Anthony Soohoo
Nancy Tellem
Dot & Bo

Dot & Bo Adds Media Vet Nancy Tellem To Its Board As It Looks To Combine Content And Commerce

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You might know online retailer Dot & Bo mostly as a website for purchasing stylish home furnishings, but the company wants to be much more than that. In particular, it wants to be seen as a next-generation content and commerce destination — what you might think of as a kind of QVC for millennials.

Dot & Bo already has the commerce side locked down, but to ramp up its content, the company will be getting help from an entertainment veteran well-steeped in the production and programming of media. That’s because entertainment veteran Nancy Tellem is joining its board of directors.

Launched about a year-and-a-half ago, Dot & Bo specializes in the sale of home furnishings “designed for the modern lifestyle.” It appeals mostly to young people, in particular millennials, as they set out to decorate their first homes and attempt to make those homes look like the type of place a grown-up might live in.

It’s for customers who have grown out of IKEA, but haven’t quite graduated to Restoration Hardware. And, well, for those who want something a little more stylish than what they might find at Crate and Barrel.

From an inventory standpoint, the site has the type of furniture you probably won’t find at other retail chains or online. But what sets it apart is the way it presents its furniture into collections, and how it creates stories around items it has for sale.

The most obvious example of its content efforts is seen when you go to the home page and are presented with a carousel of collections, each of which is designed around a certain theme or decor. It also sends out regular newsletters to email subscribers with new and interesting groupings of products.

With its design inspiration series, Dot & Bo is seeking to go beyond just curating a bunch of items. Not unlike Pinterest, the goal is to inspire customers to mix and match items as they decorate their own homes.

As it ramps up content production, the company will lean on some of Tellem’s experience in programming for consumers. Most recently president of Microsoft’s now-defunct Entertainment and Digital Media division, Tellem has spent decades in traditional media trying to figure out exactly how to engage and connect with exactly the audience that Dot & Bo hopes to court as customers.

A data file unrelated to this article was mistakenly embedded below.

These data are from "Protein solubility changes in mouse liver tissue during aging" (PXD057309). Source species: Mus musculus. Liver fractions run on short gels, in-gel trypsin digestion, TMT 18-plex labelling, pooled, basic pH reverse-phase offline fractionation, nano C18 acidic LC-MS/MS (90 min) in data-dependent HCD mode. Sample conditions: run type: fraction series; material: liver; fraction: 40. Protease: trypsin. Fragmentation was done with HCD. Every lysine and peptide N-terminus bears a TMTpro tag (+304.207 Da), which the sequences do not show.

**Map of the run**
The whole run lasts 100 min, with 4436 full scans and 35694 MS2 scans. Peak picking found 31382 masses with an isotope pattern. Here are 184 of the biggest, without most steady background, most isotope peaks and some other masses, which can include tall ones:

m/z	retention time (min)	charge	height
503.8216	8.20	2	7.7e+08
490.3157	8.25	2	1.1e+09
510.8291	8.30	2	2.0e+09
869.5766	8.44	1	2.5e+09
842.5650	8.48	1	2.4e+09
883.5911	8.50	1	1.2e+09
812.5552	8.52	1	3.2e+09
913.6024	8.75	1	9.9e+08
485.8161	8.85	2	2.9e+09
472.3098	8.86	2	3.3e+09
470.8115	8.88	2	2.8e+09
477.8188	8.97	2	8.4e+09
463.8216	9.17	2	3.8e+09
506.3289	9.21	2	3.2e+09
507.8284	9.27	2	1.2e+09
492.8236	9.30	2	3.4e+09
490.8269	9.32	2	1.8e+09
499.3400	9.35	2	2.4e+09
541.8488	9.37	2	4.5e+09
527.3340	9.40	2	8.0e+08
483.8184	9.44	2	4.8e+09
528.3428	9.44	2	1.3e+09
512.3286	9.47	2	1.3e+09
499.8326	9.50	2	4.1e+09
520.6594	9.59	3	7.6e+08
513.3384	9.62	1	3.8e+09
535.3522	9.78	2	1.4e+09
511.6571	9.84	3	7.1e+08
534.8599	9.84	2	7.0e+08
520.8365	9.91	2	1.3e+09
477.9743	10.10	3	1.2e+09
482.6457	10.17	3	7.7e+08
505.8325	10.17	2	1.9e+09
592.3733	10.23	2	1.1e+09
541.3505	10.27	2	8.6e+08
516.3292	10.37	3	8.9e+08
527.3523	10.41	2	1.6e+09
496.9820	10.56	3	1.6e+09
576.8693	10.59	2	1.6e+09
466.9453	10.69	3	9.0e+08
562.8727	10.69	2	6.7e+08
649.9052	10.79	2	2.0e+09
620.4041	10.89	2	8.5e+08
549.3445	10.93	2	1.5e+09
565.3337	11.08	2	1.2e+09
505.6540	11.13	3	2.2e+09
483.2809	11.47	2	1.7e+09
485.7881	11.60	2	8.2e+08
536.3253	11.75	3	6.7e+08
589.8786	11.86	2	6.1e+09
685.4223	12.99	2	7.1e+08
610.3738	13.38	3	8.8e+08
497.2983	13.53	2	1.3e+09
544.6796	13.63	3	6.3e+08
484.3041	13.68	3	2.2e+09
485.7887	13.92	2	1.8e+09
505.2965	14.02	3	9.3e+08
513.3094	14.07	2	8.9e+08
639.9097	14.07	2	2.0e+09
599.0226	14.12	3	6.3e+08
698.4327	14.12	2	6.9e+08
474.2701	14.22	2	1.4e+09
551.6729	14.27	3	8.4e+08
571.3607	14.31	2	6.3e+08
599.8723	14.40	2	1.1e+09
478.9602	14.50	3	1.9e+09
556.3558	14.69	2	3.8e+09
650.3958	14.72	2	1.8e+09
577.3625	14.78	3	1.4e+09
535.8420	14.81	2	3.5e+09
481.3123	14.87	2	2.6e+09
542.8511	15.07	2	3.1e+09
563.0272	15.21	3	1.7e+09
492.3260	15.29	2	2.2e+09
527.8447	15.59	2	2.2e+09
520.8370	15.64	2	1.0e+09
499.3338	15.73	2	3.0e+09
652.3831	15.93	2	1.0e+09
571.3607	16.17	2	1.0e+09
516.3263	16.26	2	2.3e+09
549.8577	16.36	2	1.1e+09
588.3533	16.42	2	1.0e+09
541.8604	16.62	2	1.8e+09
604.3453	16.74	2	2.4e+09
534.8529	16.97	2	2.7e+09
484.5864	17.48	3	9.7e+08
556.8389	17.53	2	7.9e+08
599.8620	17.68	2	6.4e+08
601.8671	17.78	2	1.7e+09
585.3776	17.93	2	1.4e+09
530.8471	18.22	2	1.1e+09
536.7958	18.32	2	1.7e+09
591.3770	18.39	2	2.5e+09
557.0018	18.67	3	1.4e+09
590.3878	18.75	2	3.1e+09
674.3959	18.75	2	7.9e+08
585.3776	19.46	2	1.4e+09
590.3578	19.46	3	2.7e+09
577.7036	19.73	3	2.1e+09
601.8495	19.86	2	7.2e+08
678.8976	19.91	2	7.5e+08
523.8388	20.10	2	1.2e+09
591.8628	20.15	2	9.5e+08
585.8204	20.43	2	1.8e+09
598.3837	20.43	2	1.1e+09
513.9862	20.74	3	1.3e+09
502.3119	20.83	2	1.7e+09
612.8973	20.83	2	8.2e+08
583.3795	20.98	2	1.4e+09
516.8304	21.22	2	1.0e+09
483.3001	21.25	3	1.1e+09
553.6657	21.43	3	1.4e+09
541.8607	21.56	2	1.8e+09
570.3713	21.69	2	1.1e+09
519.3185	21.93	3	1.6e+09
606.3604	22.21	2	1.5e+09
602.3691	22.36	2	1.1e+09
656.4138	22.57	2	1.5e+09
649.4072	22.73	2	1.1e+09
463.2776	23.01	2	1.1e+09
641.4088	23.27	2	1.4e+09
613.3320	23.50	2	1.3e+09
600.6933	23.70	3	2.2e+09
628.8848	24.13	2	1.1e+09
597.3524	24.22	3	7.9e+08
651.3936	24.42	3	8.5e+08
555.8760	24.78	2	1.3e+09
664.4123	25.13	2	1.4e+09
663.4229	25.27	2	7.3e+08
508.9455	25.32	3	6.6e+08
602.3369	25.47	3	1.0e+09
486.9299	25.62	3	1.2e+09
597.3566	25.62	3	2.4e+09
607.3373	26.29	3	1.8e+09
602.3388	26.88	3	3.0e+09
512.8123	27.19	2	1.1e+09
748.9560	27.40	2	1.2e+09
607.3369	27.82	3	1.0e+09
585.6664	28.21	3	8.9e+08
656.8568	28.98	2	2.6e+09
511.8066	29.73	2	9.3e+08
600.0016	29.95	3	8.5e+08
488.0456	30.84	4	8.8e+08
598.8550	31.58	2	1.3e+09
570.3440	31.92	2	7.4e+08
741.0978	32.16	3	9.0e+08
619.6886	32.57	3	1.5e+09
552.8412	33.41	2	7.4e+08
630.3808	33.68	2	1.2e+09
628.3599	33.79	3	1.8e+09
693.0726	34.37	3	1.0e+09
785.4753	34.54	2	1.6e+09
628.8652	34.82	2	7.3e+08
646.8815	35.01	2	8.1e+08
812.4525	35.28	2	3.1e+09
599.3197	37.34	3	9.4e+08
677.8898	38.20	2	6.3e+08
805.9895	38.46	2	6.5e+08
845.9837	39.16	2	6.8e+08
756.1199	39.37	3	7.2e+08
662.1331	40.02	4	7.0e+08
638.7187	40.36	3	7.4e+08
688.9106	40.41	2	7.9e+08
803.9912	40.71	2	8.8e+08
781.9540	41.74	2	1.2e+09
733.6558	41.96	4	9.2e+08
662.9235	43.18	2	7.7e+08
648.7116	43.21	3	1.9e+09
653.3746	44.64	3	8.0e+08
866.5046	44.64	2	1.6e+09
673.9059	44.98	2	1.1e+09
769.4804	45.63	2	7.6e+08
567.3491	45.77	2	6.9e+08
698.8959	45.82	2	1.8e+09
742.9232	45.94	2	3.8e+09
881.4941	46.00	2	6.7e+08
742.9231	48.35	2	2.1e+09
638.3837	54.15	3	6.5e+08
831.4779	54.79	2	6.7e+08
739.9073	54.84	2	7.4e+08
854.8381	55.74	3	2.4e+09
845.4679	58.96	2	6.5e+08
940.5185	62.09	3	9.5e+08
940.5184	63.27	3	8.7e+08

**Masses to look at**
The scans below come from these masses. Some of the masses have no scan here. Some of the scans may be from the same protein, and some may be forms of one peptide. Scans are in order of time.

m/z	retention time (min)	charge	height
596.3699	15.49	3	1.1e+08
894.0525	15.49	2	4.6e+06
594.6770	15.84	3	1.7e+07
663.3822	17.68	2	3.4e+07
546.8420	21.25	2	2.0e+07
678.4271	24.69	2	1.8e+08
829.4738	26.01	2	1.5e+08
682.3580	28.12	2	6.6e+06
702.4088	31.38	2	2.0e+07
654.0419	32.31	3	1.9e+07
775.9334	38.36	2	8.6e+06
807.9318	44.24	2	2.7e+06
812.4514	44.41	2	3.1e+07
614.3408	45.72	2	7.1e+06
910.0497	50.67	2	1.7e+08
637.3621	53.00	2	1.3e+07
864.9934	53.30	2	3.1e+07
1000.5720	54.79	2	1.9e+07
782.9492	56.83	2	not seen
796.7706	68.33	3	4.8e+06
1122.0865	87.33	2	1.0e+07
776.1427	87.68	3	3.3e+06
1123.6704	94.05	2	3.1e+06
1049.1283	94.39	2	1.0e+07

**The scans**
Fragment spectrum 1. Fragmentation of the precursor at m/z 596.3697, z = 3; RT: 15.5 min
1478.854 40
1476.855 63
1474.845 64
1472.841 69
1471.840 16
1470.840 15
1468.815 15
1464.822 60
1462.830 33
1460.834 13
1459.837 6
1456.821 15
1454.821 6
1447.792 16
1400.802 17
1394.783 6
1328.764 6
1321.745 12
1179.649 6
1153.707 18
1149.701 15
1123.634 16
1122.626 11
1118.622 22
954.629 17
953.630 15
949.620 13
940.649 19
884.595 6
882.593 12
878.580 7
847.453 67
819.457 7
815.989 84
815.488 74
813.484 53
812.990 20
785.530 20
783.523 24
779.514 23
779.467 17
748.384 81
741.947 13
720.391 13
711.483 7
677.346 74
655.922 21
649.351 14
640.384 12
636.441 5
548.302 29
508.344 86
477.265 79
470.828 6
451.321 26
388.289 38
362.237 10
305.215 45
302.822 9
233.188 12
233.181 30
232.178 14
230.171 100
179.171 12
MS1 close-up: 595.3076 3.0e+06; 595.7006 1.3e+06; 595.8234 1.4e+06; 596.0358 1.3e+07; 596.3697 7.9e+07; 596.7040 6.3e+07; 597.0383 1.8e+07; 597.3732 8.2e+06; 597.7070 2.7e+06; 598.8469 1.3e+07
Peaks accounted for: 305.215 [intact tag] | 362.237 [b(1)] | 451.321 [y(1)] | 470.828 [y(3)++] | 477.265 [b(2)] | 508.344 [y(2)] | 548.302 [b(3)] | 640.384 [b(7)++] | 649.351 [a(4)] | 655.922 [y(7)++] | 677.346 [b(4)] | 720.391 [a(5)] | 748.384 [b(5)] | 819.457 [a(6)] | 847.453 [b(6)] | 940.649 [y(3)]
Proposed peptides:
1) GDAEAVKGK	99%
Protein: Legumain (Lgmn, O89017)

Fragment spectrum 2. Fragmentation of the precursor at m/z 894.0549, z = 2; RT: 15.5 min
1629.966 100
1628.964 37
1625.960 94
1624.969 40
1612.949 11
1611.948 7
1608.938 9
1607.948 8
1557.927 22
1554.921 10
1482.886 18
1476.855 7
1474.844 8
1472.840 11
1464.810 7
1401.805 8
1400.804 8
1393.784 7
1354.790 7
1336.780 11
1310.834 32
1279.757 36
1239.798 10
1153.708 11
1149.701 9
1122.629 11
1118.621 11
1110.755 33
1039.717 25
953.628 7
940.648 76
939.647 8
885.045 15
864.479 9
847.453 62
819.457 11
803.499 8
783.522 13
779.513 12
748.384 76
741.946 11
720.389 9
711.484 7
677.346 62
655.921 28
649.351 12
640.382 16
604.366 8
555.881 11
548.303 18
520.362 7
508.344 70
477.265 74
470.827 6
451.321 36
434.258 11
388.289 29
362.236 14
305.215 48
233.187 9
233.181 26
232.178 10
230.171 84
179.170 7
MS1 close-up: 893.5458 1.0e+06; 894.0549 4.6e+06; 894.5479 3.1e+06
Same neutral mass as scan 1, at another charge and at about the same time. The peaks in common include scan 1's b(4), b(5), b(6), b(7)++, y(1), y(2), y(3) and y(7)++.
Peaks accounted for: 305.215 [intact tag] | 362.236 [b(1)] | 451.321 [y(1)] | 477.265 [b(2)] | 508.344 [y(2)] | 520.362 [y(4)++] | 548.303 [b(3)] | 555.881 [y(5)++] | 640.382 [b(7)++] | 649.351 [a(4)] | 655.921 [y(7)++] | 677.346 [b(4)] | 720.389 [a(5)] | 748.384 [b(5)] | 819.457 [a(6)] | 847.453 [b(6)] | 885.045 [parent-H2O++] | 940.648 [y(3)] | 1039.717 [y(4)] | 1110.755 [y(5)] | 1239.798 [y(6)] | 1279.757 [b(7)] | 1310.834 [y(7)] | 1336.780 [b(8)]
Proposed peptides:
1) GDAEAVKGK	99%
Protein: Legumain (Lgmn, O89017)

“What’s happening now in my business is there’s a lot of disruption going on and a focus on the millennial audience,” Tellem said in a phone interview. But, she added, “traditional TV is having a difficult time reaching them.”

Dot & Bo, by contrast, has largely succeeded in connecting with those consumers through a mix of content and commerce. To reach them, Tellem says, you have to be authentic, personal, and highly engaging, something which the company aspires to.

Dot & Bo co-founder Anthony Soohoo has known Tellem for years, since they worked together at CBS. Together they bring a mix of digital and traditional media experience that Dot & Bo is hoping to leverage as it seeks to flip the model of content creation and monetization.

At CBS Soohoo worked on the digital side of the house, handling online distribution of the company’s video properties at CBS Interactive. Tellem, meanwhile, served as president of the CBS Network Television Group, where she oversaw development, production, and programming of shows on the company’s networks.

One of the properties that reported to Tellem was The CW, the joint venture between CBS and Warner Bros. that targeted teens and young adults. With shows like Gossip Girl, the network had some success not just in attracting an audience of those viewers, but also connecting them with songs that were part of the show’s soundtrack or part of its closing credits.

As it relates to Dot & Bo’s content plans, the goal is to go even further in making content that is monetized by commerce attached to it. Because it has a connection with its visitors, Soohoo believes Dot & Bo can close the loop on a sales process online that was never possible in the one-way analog industries like TV, newspaper, or radio.

In that sense it also differs from other e-commerce companies in that it’s trying to drive more engagement at the top of the sales funnel, rather than trying to optimize for transactions. Tellem believes that’s a winning strategy. After all, she posits, creating compelling content leads to more engagement, and over time that leads to more sales.

Creating content for an e-commerce site might be a roundabout way of getting there, but it appears to be working.